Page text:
BLS is an initial level of emergency medical care provided to someone experiencing life-threatening injuries or illnesses. BLS aims to stabilise and keep someone alive until they can receive advanced medical care.
CPR (Cardiopulmonary Resuscitation)
CPR is the technique of applying uninterrupted, hard and fast chest compressions to circulate oxygenated blood if someone is in cardiac arrest (their heart stops beating) or is not breathing. When the heart stops pumping oxygen-rich blood to the brain and other organs, life-threatening brain damage occurs in just a few minutes. CPR can keep blood circulating until a heart rhythm is restored.
CPR ideally combines chest compressions with rescue (mouth-to-mouth) breathing, but if that’s not possible, chest compressions alone may still save a life.
The correct CPR technique for an adult is 30 chest compressions followed by 2 rescue breaths (30:2) in continuous cycles until emergency medical help arrives.
DRSABCD or “Doctors ABCD” (Danger, Response, Send for help, Airway, Breathing, Compressions, Defibrillation)
DRSABCD is an action plan used by first responders in any life-threatening situation. It’s a simple way to remember the critical and safest steps in providing first aid when someone is unconscious and not breathing.
FAO (First Aid Officer)
A FAO (or First Aider) is trained, certified and appointed to provide first aid in a workplace. They may be an employee or recruited from outside the workplace. The number of FAO’s required at a workplace is dependent on the risk level and number of people that work there.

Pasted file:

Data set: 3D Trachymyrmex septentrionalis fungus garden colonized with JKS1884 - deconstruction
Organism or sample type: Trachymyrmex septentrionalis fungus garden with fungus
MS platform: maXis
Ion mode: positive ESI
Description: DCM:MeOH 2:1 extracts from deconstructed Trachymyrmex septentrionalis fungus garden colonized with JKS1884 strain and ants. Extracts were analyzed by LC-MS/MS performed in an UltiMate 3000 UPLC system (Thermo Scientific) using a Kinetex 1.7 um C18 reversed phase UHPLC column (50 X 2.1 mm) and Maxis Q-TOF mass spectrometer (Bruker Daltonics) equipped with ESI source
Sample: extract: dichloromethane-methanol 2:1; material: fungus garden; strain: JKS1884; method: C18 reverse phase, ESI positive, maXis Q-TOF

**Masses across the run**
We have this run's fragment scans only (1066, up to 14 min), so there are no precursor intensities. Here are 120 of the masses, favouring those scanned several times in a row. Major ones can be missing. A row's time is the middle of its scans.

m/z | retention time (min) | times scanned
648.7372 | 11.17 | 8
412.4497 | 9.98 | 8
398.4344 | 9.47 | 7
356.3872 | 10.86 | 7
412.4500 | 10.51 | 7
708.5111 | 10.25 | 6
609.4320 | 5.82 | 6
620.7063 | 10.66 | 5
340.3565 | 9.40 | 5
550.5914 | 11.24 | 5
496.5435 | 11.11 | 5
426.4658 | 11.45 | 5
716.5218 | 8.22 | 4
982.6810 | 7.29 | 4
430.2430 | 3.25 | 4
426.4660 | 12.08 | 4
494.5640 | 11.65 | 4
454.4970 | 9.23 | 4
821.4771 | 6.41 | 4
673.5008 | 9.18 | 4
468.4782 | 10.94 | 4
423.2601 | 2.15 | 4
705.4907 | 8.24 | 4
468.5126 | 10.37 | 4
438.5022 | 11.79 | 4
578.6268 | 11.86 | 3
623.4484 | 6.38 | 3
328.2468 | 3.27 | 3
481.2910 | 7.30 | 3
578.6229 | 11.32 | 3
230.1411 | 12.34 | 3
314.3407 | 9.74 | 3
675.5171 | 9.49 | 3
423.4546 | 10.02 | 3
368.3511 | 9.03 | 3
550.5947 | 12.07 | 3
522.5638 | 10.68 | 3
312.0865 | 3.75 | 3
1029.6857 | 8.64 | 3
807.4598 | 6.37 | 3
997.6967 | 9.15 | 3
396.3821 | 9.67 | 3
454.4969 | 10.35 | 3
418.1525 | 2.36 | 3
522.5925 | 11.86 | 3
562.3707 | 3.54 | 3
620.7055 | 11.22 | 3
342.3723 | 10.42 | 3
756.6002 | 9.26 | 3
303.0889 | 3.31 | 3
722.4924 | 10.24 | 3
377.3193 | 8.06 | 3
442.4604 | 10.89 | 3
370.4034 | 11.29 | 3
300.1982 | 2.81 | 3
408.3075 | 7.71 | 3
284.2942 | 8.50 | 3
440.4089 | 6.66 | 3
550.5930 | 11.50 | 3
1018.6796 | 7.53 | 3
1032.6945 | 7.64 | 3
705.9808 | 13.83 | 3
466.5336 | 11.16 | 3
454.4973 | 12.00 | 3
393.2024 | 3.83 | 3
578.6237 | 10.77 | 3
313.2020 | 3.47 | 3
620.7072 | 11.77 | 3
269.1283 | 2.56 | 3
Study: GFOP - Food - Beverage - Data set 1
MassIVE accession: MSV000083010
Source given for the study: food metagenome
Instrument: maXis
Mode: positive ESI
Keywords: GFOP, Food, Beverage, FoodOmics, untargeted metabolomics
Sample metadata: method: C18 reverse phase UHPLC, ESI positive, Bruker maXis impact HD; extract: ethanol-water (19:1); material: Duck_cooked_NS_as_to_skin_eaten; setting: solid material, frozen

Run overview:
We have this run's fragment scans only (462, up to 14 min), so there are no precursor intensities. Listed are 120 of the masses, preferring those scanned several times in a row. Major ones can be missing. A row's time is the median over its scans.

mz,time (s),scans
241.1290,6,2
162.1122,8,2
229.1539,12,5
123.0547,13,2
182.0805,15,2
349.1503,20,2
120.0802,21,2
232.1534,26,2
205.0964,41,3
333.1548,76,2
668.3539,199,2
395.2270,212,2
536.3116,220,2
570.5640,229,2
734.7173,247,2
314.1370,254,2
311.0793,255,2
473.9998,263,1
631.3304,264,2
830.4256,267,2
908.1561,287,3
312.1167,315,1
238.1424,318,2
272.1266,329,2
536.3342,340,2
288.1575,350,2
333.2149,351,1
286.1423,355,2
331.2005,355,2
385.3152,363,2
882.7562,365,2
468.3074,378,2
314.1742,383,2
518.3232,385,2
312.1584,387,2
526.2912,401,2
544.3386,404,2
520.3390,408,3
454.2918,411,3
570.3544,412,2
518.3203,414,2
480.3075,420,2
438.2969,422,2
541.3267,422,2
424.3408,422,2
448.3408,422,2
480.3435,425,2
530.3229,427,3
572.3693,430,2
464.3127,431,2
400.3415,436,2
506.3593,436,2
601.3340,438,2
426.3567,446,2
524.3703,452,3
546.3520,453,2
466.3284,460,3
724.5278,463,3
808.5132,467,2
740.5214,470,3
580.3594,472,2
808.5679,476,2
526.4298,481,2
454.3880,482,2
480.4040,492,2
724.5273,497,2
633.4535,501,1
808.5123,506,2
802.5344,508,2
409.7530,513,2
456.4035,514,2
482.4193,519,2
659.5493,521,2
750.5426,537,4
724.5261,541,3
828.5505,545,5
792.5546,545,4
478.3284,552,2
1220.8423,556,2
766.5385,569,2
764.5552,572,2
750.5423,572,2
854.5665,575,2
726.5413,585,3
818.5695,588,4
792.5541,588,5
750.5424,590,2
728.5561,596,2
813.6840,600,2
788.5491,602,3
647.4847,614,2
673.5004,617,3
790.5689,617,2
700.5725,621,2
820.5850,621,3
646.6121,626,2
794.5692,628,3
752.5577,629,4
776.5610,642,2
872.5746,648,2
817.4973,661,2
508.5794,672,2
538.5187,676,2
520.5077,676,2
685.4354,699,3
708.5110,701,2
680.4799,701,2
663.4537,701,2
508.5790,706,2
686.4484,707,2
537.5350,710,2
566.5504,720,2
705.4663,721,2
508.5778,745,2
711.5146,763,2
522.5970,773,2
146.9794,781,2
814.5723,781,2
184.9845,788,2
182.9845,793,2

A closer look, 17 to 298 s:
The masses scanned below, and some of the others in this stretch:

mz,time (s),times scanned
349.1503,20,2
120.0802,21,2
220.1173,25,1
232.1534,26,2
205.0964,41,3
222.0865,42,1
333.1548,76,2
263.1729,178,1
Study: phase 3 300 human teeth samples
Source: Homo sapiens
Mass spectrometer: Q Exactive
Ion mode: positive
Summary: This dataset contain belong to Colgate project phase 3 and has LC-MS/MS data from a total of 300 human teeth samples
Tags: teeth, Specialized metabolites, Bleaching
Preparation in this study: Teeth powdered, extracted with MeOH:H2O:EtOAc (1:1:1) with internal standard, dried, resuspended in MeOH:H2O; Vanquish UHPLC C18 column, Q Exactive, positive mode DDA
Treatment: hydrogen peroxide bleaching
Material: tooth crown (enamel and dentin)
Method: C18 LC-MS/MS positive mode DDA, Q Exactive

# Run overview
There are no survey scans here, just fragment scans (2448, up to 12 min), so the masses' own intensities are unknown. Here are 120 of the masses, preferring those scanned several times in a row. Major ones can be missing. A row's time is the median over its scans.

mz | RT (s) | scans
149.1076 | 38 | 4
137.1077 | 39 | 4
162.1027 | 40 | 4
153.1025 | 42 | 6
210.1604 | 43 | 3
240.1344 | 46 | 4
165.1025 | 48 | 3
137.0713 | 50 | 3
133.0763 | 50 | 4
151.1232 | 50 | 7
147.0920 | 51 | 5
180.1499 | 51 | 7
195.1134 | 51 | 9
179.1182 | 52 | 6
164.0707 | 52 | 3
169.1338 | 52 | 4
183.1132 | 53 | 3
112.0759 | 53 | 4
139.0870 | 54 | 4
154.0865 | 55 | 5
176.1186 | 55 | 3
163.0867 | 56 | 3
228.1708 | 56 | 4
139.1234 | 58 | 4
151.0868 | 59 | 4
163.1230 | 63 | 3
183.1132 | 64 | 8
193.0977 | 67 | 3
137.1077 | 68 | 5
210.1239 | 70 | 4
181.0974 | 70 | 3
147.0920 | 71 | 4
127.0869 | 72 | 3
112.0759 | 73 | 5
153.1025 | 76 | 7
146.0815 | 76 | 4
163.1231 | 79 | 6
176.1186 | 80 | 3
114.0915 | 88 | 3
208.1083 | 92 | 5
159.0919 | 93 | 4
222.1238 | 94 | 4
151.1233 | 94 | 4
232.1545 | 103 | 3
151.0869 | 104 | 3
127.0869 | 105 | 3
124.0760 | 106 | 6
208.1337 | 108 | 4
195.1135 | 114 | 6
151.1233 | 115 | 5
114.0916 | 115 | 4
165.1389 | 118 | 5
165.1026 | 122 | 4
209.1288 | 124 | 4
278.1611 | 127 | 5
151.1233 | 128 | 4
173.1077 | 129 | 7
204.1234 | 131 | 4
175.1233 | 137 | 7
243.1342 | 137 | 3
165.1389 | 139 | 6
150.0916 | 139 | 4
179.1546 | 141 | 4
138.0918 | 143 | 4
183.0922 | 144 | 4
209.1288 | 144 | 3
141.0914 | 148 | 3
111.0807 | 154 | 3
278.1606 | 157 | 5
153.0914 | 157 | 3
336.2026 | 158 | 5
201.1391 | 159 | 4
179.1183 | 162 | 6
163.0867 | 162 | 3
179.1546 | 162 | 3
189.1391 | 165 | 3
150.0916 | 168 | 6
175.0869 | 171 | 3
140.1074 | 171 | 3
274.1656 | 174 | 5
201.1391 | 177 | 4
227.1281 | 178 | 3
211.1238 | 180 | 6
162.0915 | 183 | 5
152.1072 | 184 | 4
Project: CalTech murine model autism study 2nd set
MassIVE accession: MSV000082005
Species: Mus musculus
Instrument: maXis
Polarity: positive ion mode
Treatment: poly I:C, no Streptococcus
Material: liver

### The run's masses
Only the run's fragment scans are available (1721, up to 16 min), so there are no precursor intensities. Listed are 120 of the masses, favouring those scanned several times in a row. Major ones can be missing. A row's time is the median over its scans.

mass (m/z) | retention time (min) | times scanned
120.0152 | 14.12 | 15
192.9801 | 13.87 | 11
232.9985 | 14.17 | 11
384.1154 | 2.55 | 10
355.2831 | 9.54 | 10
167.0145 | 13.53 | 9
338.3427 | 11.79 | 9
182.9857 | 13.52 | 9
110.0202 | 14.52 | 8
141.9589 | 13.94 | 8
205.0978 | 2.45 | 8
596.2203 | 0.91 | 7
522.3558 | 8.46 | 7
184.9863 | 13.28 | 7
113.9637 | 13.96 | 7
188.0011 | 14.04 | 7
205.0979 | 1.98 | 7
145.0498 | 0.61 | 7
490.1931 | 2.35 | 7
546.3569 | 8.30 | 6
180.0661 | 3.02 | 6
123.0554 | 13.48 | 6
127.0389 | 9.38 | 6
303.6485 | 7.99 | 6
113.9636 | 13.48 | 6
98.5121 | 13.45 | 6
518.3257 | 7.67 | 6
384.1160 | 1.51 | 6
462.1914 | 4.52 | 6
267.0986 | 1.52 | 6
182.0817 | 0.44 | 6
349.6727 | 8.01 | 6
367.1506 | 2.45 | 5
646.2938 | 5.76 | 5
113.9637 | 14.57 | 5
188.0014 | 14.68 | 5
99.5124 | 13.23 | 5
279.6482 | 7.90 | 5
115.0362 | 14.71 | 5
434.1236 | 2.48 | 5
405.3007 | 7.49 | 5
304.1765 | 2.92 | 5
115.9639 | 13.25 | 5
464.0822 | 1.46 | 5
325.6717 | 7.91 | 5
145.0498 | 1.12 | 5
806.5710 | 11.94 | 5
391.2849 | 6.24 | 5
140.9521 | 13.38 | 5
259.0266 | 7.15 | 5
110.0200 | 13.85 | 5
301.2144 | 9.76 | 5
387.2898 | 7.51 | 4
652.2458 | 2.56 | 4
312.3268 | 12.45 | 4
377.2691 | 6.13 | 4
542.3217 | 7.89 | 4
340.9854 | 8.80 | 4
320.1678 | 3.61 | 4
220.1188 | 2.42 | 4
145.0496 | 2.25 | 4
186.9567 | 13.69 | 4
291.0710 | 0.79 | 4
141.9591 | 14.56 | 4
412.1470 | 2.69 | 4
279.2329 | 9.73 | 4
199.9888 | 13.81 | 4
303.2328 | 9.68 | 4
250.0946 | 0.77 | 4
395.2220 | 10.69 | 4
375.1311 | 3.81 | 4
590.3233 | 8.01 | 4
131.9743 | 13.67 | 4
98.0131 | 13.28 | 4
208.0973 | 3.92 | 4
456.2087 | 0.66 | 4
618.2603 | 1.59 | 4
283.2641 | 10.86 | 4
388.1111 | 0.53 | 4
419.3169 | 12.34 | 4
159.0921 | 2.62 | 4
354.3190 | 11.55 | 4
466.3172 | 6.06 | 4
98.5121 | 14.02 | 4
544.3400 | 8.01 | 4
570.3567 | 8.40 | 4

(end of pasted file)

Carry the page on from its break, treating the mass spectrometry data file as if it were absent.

FAST (Face, Arms, Speech, Time)
FAST is an indication of the most common signs of stroke. A first responder should check the patient for the following symptoms: Has their FACE partially drooped? Can they raise both ARMS? Is their SPEECH slurred? TIME is critical – call Triple Zero (000) immediately if any of these signs are present.
HARM (Heat, Alcohol, Re-injury/Running, Massage)
As the acronym suggests, HARM should be avoided in the first 48-72 hours of a soft tissue injury, such as a sprain or strain, to optimise a full recovery. It complements the RICER method, see below.
MHFA (Mental Health First Aid)